Freshmen, Don’t Stress: Just Try Your Best


Photo courtesy of Elizabeth Dupre

Students Paige Numedahl and Carlynn Foley are looking at posters to get prepared for finals week.

With finals week approaching, the culmination of the entire semester can be a time of stress and anxiety as students prepare for the most important week of the semester: finals week.

While many are getting ready for the holiday season, partaking in family traditions and holiday parties, it may not be as merry for students who must also devote ample time and energy to studying for finals. In other words, a stressed out student concerned with maintaining a certain GPA or passing a class, may be wanting the halls to be decked with extra credit and study sessions rather than boughs of holly.

While Finals week is typically a stressful time for everyone involved, freshmen students may be especially stressed, as it’s their first time ever taking finals. They simply have no idea what to expect.

According to a study conducted by MentalHelp in 2016, The Butler Collegian article “Studies show students stress more during finals week”, claims reporter Kate Horowitz explains just how stressed students are. “89 percent of students were stressed at least two to four times per semester, and 30 percent said they were stressed for almost the entire semester.” Horowitz explains, “Thirty-one percent of students surveyed said that finals were the biggest source of their stress.”

This is important to acknowledge as it shows that students are stressed all around. This is not just a one school problem, it’s all schools. Students being under high amounts of stress seems almost normalized nowadays. Making it extremely important to know stress relieving methods and which ones work for you.

It’s true that when facing something new or different, students tend to think the worst – this especially applies in situations such as test taking. However, it’s good to be informed on the situation before worrying as there are easily made misunderstandings.

A big misunderstanding surrounding finals week is what the test format is. Generally, finals are not a long “SAT” type test. Every teacher is different, but most just do a project to wrap up the current unit and that becomes the “final”.

Another big misconception about finals is that they are 100% of your grade and if you fail it, you fail the class. However, that is untrue. Typically, Finals for each class are only worth around 15% of the overall grade. This is because Silver Creek has a policy that the weight of the grade can not be more than that.

While everyone prepares for tests differently, the following tips can help stressed students prepare for finals week.

Sophomore Zoe Anderson says, “Get a lot of sleep before finals because being tired during finals isn’t a good idea,” Anderson continues, “If you know the material, it shouldn’t be too bad. It just depends on the teacher. Don’t be nervous because that always makes things worse.”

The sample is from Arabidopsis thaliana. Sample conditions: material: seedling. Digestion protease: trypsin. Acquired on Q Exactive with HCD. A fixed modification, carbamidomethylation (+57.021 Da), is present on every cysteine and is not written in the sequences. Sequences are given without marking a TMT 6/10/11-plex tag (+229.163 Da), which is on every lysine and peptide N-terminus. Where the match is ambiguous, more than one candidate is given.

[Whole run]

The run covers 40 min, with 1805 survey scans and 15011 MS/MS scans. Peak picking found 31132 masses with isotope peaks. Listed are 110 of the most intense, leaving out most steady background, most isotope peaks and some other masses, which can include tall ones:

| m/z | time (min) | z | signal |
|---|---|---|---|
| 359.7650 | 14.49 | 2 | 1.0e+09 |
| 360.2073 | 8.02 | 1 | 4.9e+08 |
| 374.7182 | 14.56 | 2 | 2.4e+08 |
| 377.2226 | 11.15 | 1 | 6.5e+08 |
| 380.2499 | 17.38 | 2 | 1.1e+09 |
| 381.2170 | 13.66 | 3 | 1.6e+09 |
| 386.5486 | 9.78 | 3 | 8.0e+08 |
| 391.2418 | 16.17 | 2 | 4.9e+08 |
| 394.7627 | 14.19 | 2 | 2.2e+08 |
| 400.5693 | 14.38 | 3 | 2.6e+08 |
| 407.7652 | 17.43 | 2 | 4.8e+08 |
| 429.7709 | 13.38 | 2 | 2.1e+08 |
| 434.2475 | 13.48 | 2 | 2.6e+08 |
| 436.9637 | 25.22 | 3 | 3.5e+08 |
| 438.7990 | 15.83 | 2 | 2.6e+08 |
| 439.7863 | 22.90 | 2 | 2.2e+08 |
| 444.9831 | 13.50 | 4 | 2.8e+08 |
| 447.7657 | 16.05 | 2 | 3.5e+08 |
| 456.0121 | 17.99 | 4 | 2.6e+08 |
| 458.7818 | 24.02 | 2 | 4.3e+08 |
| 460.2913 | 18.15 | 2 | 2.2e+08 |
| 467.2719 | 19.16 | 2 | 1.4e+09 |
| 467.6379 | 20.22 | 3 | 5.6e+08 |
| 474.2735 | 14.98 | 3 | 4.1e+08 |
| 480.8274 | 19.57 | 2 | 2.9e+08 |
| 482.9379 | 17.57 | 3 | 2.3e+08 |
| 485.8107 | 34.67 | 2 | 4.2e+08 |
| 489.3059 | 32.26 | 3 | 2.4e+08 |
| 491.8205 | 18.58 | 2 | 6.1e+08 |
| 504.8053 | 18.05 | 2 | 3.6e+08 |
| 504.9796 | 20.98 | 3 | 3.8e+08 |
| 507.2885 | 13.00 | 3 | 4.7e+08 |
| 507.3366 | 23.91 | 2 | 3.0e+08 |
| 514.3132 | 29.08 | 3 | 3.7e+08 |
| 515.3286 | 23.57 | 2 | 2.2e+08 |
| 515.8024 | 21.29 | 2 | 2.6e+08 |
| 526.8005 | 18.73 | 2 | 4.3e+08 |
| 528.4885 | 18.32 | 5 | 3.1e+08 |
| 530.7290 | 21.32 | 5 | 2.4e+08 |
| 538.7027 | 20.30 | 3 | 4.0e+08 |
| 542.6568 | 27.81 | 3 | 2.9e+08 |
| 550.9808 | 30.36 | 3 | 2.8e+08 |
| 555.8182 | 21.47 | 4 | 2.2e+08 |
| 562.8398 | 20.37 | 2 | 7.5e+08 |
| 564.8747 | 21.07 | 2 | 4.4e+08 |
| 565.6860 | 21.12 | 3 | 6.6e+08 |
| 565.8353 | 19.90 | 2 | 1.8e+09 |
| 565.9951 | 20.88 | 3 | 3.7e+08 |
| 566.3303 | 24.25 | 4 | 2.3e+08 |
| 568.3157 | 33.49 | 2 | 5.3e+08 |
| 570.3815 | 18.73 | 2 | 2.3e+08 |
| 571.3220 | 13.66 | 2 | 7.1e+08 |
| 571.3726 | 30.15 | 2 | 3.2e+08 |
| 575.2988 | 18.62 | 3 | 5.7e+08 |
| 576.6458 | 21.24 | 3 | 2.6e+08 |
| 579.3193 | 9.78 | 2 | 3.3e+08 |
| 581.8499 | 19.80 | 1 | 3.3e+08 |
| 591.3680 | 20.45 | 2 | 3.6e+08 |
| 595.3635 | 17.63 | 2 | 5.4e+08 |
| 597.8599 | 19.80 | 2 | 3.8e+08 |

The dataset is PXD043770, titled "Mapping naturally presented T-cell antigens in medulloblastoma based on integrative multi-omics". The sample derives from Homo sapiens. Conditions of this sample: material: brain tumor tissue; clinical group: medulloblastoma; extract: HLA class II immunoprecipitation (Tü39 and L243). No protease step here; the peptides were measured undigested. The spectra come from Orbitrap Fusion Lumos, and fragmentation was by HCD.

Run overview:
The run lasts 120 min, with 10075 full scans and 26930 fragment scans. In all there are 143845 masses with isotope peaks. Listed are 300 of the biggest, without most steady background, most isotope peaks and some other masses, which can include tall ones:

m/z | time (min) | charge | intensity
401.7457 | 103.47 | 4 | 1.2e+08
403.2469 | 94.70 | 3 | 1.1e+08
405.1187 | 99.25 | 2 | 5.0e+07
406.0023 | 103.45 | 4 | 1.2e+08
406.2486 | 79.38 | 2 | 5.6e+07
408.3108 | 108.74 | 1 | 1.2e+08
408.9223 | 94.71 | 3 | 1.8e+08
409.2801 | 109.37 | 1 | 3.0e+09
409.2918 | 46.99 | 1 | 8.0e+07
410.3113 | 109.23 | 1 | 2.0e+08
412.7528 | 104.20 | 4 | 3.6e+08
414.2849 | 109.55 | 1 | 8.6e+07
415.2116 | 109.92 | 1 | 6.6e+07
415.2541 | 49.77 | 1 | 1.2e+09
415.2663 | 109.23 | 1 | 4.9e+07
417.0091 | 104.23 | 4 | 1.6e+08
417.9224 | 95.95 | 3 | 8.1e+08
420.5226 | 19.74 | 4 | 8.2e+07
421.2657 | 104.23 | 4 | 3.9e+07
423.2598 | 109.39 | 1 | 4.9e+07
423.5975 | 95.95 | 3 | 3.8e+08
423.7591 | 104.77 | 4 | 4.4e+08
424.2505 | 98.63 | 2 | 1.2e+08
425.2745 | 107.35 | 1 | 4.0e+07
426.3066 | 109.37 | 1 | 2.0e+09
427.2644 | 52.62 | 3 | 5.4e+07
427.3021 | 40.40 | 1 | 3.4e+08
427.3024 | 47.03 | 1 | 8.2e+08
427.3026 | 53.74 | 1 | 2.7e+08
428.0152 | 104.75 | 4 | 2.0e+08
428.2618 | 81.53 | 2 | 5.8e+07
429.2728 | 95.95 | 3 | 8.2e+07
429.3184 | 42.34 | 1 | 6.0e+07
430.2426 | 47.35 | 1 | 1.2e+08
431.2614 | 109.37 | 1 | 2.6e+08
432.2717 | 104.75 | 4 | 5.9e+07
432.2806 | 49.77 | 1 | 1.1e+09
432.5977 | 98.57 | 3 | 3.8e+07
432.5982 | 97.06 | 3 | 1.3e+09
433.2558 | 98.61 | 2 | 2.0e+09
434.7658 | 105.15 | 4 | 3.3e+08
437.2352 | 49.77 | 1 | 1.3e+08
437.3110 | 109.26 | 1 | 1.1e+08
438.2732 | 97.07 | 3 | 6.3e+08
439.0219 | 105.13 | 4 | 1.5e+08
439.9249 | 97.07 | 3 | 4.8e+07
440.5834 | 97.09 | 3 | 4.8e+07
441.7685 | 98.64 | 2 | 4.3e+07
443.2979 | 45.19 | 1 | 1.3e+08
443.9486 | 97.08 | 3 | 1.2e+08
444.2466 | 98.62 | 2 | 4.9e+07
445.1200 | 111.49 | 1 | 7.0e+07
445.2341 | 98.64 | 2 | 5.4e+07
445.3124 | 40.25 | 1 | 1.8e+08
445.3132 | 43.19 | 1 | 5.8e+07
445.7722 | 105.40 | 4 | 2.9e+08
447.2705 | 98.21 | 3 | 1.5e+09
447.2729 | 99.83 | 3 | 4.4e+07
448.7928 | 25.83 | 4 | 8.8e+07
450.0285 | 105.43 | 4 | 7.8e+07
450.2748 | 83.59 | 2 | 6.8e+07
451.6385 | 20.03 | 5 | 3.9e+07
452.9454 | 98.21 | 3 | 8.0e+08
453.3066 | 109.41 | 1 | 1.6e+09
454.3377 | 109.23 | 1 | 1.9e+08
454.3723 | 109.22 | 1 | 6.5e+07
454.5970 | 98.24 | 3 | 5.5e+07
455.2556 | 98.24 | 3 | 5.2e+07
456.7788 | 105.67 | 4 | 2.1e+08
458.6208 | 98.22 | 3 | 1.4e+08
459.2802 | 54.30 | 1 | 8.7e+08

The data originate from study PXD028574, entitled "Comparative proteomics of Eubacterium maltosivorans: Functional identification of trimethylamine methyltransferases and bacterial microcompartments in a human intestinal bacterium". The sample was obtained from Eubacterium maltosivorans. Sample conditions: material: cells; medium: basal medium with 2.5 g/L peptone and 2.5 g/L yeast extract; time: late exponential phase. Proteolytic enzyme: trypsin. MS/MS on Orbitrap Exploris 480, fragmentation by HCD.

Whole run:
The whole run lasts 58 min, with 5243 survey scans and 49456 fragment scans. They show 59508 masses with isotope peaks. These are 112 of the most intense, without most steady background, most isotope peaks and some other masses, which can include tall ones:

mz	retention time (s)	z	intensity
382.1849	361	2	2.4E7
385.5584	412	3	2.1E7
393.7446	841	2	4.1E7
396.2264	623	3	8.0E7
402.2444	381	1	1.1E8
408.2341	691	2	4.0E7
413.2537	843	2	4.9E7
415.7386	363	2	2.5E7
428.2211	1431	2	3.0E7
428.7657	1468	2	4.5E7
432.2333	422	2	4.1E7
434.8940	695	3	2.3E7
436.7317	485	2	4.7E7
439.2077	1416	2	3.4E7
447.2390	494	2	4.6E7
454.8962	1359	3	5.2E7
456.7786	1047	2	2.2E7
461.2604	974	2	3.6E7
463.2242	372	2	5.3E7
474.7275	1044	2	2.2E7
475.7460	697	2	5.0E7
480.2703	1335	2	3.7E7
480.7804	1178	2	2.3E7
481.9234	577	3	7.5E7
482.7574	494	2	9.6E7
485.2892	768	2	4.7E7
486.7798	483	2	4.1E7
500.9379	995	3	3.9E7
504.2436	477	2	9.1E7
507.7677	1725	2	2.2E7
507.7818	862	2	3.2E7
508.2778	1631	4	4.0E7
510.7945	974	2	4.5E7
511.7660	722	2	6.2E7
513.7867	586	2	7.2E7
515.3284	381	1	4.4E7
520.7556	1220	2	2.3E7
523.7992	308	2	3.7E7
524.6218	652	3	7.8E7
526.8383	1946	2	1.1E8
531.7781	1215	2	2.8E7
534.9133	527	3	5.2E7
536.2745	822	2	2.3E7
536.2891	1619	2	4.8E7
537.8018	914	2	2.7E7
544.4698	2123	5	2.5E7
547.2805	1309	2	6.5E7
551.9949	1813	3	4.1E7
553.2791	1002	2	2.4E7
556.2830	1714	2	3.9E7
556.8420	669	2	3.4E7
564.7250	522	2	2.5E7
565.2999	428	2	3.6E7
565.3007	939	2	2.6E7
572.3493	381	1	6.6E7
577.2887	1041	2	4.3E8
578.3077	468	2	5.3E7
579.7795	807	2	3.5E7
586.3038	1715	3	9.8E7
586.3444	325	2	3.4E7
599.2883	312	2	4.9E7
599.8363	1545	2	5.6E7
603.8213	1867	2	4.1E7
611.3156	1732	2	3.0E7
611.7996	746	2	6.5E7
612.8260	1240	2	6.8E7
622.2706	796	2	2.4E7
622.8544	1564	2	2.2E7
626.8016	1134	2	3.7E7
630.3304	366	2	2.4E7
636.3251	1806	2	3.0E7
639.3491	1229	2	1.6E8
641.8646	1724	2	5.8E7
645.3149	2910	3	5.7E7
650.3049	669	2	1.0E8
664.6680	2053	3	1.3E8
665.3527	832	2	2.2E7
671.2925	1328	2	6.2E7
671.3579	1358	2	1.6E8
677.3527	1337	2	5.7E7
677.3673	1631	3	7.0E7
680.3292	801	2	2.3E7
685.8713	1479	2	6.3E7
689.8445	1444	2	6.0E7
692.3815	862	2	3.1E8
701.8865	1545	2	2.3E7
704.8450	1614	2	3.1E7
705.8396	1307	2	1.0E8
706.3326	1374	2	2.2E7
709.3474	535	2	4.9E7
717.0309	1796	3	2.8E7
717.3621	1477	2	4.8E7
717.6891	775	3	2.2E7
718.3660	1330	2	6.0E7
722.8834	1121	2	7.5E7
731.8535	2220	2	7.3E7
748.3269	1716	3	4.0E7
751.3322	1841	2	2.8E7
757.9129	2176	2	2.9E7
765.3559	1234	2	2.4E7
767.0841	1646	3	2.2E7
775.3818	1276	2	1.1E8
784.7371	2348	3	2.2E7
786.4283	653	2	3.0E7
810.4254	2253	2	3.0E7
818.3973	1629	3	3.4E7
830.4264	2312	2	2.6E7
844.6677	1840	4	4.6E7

Sophomore Ben Pecherzewski also adds, “Don’t wait until the last minute to study. That will just end badly no matter what,” Pecherzewski continues, “It’s also always a good idea to bring food and water as well.”

Leading up to finals week:
Be organized. Be sure all assigned work is prioritized. This relieves some “scatterbrained-ness” and opens up the mind to think more clearly.
Don’t procrastinate. Find a quiet place to study and organize a study group if needed. This opens up the opportunity to clear up confusion on subject areas, through talking it out with peers.

Week of Finals:
Make sure to have a nutritional breakfast. This starts the day off right with a healthy breakfast to ensure a healthy mind that’s focused on tasks.
Drink plenty of water. Water is essential for the human body and has been proven to improve memory and attention.
Get plenty of sleep. Many sleep studies have shown a correlation between quality of sleep and memory.
Memory hacks. Many students in the past have found that chewing the same flavor of gum chewed while studying, made it easier to remember the material they studied.

If students are still feeling anxious, this is when it becomes a great idea to talk to someone about it. Whether it be a teacher or counselor, communicating one’s worries can be cathartic and relieving, and in return, one can retain some very helpful advice. Students can easily meet with their counselors by simply walking in, or filling out a google form to set a time to meet.

While some may think the holiday season is the most wonderful time of the year, worrisome students could share that sentiment a little more by following some common sense tips and ideas to prepare for and feel confident about finals week. Good luck students and have a happy holidays filled with fun!